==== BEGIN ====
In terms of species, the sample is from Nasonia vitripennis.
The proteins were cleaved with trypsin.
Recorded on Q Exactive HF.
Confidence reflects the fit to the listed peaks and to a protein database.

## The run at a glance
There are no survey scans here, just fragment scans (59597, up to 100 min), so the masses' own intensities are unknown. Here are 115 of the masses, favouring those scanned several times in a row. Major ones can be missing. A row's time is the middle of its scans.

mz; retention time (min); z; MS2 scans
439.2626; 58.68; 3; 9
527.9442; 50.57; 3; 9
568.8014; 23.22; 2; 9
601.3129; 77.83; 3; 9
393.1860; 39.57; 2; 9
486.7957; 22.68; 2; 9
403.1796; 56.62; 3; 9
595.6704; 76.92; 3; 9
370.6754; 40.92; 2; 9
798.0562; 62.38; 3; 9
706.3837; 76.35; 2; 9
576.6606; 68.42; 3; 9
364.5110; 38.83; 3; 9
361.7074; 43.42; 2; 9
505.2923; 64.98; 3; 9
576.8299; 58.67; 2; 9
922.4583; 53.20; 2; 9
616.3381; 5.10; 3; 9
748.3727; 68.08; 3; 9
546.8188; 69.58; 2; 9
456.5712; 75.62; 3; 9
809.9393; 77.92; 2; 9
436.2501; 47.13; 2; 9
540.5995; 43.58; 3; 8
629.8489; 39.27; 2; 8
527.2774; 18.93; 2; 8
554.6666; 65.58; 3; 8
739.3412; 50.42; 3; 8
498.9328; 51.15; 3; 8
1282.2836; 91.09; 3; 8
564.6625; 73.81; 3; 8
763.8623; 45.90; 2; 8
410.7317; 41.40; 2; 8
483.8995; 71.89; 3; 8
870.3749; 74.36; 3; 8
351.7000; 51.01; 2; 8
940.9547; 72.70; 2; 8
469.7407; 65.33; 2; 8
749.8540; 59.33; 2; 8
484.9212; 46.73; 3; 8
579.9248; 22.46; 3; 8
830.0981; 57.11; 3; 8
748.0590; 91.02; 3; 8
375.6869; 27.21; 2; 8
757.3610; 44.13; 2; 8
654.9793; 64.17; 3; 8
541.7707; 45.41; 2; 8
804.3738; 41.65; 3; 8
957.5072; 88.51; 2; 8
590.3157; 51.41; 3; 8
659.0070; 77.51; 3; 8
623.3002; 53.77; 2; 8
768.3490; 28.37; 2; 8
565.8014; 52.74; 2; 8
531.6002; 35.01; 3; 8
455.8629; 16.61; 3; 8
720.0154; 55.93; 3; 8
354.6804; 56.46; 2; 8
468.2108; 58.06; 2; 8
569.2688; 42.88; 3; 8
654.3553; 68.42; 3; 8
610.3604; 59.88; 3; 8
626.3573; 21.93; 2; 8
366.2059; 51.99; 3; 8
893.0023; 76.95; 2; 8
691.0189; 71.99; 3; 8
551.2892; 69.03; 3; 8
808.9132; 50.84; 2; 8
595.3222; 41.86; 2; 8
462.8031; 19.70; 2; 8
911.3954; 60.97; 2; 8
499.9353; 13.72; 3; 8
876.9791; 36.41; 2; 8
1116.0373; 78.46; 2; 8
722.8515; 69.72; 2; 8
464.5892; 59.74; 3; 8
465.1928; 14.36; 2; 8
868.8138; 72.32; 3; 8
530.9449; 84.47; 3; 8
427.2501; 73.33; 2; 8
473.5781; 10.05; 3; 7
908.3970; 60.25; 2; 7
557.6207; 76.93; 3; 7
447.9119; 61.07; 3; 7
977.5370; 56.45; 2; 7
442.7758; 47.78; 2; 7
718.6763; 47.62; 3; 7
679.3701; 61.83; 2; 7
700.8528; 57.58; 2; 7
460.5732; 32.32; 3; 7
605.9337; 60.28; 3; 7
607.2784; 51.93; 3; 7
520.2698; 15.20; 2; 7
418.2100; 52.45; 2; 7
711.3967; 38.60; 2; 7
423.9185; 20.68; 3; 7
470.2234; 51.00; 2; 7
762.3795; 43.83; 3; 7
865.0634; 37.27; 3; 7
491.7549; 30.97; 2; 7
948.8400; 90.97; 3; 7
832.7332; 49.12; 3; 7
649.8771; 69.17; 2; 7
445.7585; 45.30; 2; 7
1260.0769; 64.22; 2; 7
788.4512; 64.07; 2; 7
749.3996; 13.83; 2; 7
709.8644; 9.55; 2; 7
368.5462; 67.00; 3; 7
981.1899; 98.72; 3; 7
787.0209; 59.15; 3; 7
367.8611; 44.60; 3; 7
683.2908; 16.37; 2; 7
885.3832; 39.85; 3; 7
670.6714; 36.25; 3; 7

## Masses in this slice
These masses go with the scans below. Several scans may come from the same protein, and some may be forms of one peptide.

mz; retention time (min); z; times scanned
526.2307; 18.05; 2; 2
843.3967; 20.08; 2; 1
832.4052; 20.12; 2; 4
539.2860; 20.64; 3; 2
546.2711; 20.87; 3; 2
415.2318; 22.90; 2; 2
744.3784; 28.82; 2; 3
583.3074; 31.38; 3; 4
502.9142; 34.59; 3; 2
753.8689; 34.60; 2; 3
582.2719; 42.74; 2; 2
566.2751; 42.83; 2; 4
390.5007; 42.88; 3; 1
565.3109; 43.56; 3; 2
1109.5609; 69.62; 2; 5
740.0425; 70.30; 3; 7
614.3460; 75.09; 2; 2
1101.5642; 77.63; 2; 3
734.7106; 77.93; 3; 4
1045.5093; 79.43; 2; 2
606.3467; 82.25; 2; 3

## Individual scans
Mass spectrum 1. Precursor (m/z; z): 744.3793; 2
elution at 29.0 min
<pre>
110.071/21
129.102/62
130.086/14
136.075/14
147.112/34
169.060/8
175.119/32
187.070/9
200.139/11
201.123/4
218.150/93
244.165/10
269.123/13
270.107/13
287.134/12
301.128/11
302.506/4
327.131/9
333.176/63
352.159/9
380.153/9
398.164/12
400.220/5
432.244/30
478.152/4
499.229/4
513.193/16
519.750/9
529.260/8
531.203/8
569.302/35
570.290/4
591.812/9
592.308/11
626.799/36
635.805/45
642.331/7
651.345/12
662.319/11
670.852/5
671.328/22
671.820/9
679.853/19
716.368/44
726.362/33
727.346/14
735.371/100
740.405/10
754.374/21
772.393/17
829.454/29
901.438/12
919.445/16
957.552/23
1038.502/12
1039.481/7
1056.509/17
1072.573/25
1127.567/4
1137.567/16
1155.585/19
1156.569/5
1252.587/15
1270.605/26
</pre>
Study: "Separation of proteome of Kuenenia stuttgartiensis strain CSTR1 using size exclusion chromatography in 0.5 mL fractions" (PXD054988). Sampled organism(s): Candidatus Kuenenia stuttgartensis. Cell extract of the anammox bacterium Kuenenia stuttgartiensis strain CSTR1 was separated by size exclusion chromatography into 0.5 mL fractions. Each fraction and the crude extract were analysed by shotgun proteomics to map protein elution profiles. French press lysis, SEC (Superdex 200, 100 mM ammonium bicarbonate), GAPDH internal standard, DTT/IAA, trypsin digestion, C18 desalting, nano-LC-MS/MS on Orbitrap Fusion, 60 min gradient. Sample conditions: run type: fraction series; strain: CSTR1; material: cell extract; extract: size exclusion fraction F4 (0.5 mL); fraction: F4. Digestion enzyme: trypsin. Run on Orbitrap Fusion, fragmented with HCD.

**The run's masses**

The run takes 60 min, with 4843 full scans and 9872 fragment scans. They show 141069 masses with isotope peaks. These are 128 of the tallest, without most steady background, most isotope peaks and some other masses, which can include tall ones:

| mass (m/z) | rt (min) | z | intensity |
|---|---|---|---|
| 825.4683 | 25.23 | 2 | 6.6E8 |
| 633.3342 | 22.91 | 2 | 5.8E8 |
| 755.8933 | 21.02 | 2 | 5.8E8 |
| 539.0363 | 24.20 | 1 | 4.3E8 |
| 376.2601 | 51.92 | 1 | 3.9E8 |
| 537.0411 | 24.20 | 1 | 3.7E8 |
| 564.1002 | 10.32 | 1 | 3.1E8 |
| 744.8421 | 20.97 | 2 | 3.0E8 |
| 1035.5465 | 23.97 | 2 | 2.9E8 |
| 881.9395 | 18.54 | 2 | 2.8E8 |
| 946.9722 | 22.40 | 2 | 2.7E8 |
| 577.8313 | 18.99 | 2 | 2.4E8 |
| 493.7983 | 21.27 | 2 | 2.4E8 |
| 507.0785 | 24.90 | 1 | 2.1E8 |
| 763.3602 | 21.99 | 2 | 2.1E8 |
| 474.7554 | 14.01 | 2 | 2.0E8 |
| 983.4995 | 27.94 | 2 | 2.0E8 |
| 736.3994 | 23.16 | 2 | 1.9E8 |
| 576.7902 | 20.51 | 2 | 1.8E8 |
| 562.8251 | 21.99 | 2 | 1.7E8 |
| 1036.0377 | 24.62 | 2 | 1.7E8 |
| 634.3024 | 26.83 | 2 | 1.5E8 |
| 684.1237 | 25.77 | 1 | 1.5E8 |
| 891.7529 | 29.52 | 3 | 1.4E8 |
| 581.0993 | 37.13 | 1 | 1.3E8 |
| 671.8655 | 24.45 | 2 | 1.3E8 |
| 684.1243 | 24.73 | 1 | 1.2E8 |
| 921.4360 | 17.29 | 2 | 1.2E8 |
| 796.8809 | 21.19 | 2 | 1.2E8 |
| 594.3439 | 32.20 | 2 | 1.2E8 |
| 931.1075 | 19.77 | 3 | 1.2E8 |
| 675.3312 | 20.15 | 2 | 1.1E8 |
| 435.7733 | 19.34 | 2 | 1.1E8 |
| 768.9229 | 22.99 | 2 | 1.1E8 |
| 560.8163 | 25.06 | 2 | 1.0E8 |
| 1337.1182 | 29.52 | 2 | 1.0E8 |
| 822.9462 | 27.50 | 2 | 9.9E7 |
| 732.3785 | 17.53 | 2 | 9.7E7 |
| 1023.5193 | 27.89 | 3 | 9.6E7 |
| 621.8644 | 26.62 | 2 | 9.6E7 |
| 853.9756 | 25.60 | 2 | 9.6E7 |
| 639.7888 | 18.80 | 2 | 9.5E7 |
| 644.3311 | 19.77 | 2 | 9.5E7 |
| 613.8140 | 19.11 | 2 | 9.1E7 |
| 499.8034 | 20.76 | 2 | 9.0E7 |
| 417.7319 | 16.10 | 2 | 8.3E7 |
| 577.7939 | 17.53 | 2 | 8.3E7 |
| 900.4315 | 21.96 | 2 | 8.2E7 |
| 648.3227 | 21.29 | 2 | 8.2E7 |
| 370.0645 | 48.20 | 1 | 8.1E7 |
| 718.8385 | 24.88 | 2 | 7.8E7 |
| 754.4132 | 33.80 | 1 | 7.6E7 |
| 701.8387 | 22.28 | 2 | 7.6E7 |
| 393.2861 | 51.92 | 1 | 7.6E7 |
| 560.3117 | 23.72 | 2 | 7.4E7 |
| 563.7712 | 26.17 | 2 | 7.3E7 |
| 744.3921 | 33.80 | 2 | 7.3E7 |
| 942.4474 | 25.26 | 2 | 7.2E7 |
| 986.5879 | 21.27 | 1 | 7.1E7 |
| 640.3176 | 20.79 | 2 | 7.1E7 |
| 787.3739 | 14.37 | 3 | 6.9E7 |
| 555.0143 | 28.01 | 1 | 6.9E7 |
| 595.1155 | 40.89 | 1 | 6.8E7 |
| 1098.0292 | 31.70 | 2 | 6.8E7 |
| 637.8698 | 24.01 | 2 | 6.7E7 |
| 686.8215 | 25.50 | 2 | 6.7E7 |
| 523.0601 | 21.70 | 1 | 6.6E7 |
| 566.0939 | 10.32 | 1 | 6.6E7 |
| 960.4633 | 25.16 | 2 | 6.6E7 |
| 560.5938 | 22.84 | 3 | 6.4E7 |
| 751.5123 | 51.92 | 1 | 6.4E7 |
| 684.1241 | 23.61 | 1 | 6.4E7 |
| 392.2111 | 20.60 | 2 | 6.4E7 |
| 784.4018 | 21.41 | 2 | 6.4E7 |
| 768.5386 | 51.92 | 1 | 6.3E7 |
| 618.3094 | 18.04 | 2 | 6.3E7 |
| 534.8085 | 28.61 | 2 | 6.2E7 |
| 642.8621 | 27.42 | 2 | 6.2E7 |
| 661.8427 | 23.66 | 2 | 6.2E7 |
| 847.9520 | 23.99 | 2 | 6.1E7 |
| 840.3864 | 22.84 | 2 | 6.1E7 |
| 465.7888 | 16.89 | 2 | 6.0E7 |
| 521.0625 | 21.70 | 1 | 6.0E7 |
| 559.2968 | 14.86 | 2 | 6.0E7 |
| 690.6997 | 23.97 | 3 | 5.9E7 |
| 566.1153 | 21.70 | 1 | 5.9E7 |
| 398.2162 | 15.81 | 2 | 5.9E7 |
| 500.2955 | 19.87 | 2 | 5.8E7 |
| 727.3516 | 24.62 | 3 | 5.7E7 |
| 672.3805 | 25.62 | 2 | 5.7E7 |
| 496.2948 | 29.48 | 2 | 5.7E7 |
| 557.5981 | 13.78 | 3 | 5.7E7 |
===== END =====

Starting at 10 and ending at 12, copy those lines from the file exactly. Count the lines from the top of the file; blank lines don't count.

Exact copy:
568.8014; 23.22; 2; 9
601.3129; 77.83; 3; 9
393.1860; 39.57; 2; 9